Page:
“At the center of your being you have the answer; you know who you are and you know what you want.”Lao Tzu

I recently visited the Elements Behavioral Health facilities in Malibu California.  These included Promises, Spirit Lodge (located in Texas) the Sexual Recovery Institute, and the Professional Treatment Program, among others.  Offered are top-notch progressive treatments for the various forms of chemical dependency, addictions, and dual diagnosis.  The tour was a full day, and as I scanned through the printed out itinerary, I noticed the “Experiential with Wolf Therapy” scheduled for 2:00-3:00 at the Main house lawn.  I figured it was a new type of treatment that I hadn’t heard of before and that wolf was another acronym to learn among the countless that the field so loves to use.  As the day progressed, I began to realize that when they said wolf, they meant wolf… as in the wild animal; as in the big wild dog with fangs and love of full moons (a misconception, we would later learn).  I began to get nervous.

You see, I’ve always had a bit of fear of dogs. Ever since getting bitten as a young boy by a neighbor’s dog, I’ve shied away from them.  It was just a nip, really, and one that didn’t even cause a mark.  But, nevertheless, that incident was the genesis of an ongoing fear that lasted at least up until the time I got my own dog as an adult.  Certainly, I believed that I had long ago come to terms with the incident and the fear itself.  So it was strange to feel those feelings again as the anticipation of meeting with the wolves that afternoon approached.   It wasn’t dread, really, but more of a mounting anxiety, maybe on the level of worry over an upcoming exam or an important meeting.  Of course, anxiety lives in the moments before, so even as I was really enjoying the rest of the tour and meeting with the clinicians, the feeling of impending something kept growing.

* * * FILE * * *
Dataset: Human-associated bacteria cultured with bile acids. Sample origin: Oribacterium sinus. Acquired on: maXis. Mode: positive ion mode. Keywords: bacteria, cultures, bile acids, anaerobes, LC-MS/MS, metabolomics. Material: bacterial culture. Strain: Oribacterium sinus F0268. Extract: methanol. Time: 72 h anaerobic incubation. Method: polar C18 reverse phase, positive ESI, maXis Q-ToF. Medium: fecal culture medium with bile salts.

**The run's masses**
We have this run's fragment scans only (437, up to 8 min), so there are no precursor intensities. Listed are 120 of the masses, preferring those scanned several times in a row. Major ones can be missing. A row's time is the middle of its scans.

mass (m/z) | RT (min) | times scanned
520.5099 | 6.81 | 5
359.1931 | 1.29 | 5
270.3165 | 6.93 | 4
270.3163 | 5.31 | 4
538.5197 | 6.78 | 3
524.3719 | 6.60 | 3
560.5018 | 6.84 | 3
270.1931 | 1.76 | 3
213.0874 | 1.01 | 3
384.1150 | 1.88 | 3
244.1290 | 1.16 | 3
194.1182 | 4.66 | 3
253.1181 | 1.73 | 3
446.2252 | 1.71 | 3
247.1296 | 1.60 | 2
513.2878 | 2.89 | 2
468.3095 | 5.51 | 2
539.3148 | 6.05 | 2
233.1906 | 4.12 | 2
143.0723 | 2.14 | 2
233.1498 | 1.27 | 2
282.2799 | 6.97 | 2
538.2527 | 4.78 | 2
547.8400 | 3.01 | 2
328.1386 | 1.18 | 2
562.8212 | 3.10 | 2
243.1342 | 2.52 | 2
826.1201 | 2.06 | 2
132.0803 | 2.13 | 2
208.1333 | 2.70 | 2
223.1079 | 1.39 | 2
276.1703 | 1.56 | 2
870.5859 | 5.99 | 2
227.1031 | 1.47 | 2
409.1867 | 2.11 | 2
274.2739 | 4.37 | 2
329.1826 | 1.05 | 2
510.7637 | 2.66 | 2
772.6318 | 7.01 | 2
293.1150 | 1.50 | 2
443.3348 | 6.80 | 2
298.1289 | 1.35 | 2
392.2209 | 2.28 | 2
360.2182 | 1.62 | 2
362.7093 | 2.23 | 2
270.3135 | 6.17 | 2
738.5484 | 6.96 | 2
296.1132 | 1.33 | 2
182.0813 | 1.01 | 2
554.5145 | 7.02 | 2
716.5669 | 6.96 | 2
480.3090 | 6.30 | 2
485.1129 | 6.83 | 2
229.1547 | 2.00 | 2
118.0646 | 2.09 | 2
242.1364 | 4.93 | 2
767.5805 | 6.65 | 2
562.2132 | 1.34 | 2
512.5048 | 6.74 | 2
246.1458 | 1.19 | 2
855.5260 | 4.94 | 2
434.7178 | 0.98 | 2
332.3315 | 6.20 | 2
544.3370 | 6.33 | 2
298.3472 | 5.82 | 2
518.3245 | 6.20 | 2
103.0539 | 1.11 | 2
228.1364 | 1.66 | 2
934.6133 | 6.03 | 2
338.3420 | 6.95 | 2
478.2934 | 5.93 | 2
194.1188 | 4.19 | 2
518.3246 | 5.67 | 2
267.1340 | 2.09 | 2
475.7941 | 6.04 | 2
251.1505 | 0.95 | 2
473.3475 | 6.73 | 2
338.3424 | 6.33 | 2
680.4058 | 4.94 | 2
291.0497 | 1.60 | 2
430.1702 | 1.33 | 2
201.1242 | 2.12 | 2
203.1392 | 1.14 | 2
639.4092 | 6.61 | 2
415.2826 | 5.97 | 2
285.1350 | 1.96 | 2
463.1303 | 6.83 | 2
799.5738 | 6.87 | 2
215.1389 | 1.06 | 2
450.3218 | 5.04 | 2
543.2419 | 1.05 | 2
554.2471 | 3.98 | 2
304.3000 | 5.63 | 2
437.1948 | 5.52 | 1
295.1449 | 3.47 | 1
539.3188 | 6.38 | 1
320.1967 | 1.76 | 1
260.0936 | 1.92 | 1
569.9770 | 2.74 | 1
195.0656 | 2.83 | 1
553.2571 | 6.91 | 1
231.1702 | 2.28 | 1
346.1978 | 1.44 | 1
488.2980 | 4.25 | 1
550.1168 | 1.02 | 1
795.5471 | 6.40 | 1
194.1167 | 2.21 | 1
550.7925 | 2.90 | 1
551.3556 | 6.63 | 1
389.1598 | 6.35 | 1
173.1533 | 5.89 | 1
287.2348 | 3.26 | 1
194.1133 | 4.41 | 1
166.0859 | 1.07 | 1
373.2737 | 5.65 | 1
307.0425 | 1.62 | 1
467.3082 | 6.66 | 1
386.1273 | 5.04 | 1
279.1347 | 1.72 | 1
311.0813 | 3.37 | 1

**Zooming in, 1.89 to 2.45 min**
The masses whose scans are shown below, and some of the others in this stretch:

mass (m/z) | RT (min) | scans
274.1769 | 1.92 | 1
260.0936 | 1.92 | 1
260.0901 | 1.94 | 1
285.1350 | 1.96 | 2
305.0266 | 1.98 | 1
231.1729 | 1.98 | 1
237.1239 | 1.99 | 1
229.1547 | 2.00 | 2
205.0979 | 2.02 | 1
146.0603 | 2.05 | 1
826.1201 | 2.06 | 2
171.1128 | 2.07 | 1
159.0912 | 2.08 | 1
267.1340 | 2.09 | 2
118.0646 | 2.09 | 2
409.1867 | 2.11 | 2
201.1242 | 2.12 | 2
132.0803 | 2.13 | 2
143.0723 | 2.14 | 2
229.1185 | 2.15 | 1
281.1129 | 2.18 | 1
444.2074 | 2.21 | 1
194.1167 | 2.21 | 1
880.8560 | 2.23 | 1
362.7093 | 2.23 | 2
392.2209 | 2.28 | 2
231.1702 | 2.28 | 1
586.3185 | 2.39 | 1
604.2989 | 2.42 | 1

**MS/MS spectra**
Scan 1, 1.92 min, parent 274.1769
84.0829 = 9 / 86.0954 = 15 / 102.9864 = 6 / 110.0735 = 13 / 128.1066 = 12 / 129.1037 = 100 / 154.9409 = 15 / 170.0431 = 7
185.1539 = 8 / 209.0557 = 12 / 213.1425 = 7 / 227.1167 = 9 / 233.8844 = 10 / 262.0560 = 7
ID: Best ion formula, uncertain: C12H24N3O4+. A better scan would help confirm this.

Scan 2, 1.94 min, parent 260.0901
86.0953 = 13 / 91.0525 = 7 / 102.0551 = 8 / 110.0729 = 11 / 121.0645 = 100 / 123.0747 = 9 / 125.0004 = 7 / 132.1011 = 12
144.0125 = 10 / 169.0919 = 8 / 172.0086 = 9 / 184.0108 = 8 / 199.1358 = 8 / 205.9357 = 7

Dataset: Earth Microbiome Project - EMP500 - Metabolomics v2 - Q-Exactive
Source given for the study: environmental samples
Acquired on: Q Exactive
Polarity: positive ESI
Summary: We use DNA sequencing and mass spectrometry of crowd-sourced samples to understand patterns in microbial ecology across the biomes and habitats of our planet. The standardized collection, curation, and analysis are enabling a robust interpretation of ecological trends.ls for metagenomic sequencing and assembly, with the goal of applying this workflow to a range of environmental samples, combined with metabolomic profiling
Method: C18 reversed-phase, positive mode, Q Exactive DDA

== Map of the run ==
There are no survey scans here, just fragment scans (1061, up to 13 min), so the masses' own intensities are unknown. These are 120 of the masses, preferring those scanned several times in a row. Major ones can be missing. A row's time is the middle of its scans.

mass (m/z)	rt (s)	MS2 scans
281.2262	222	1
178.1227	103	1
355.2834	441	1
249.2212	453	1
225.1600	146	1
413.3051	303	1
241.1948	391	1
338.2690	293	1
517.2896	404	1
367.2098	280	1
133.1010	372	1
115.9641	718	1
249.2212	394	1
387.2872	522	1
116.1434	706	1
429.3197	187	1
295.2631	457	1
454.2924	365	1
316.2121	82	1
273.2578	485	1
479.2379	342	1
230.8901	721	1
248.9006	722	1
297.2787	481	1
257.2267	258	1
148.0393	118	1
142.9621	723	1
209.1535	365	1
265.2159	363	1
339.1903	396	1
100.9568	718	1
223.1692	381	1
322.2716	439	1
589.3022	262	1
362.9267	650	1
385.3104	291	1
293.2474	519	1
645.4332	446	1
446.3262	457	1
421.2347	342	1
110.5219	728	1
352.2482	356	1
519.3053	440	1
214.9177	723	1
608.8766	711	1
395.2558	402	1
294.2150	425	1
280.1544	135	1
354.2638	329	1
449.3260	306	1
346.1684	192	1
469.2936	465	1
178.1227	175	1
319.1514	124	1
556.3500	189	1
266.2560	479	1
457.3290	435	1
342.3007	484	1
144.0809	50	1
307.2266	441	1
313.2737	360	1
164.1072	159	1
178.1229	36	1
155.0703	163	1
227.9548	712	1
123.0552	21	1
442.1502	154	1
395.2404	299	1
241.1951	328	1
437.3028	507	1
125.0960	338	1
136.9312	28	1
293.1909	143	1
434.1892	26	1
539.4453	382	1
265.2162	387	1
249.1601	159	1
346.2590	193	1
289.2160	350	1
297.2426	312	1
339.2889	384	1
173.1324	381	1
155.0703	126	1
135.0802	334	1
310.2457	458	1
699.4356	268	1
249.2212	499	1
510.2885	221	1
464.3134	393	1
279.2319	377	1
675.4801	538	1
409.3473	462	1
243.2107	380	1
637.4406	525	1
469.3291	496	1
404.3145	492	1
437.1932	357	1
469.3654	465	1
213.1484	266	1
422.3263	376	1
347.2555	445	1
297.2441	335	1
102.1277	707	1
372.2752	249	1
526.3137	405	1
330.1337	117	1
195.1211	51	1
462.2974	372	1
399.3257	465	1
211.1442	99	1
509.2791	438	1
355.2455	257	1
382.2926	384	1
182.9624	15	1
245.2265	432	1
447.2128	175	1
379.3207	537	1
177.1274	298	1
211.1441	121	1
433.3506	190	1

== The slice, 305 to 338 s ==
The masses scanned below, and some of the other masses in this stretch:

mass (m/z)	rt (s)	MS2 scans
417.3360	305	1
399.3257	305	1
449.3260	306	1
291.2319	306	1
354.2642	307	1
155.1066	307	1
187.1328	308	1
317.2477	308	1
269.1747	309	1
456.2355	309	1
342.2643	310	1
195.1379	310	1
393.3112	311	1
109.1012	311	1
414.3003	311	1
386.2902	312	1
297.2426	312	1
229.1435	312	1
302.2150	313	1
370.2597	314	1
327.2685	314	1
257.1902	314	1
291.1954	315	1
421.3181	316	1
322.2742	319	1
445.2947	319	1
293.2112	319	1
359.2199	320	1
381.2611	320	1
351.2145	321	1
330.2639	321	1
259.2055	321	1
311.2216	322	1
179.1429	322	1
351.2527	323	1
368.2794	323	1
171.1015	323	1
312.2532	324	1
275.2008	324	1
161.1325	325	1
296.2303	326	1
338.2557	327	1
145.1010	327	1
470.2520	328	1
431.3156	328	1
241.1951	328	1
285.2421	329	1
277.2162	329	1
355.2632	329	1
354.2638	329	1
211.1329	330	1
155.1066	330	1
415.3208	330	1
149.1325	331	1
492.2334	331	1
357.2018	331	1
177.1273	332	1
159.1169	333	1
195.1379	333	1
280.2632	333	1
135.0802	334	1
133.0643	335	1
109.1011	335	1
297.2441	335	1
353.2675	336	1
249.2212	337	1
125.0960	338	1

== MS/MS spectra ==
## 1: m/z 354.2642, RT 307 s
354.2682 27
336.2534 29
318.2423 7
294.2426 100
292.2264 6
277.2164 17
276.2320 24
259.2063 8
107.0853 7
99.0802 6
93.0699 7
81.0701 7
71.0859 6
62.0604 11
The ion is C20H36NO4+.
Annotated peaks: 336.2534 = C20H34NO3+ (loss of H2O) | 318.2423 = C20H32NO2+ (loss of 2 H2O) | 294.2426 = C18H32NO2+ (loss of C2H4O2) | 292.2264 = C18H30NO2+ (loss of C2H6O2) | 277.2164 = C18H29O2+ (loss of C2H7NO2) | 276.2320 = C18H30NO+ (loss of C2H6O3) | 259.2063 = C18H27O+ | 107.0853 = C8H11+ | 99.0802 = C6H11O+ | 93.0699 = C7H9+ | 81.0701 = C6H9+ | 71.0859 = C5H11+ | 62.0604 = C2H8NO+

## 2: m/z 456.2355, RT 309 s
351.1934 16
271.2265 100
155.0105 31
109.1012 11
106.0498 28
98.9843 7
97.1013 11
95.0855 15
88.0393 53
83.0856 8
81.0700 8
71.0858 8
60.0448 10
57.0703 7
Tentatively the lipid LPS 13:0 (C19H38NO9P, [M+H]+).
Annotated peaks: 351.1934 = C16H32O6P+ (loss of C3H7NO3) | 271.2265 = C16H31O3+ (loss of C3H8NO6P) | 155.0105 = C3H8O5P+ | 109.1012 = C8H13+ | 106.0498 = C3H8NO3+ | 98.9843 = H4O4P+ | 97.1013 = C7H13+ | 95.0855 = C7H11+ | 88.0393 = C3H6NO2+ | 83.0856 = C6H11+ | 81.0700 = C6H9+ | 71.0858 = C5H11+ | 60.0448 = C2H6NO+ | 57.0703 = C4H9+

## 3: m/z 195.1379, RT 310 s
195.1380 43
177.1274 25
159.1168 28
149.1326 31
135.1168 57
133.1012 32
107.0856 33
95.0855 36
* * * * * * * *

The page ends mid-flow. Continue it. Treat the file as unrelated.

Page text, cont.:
Sure enough, 2:00 arrived shortly after lunch.  We headed over to meet the wolves.  Wait, did you say wolves?  There’s more than one?   My mind was racing with thoughts of possibilities.  What would we do?  What is the wolf therapy anyway?  Surely, they would be trained and we would be protected.  Some of the other people on the tour started talking about those padded suits that trainers wear so they don’t get torn to shreds by rabid dogs.  We aren’t doing that, are we?  Outwardly, I tried my best to keep it together.  We were told to put on our sneakers (would we be running?), and sweatshirts (is that enough protection?) and gathered in a circle on the lawn.

I tried to channel calmness and let the experience come to me.  I knew I had no idea about what would happen.  So I went with it.  We were introduced to Teo Alfaro, the founder of Wolf Connection.  He sat with us in our circle on the lawn and spoke to us about wolves.  The calming effect was instantaneous.  Here was the person who would be leading us through the experience.  He exuded calm and something else… something like awe.  As Teo spoke about the wolves and his experiences rescuing them, training them, and then utilizing them for therapeutic purposes with people, it became apparent how deep the wolf connection could be.

Wolves and humans have a connection that goes back more than 100,000 years.  It is both a natural and spiritual connection.  Because of this it is inherent within both species in the form of mutual adaptation.  Teo told us that the bond between wolves and humans is very different from the bond between dogs and humans because dogs are domesticated animals bred by humans to serve humans.  That process interrupted the natural bond, creating something man-made instead.  This is not to say that the bond between dog and human is not real or deep; it’s just different.  Teo told us we would feel this difference today, if we were open to it.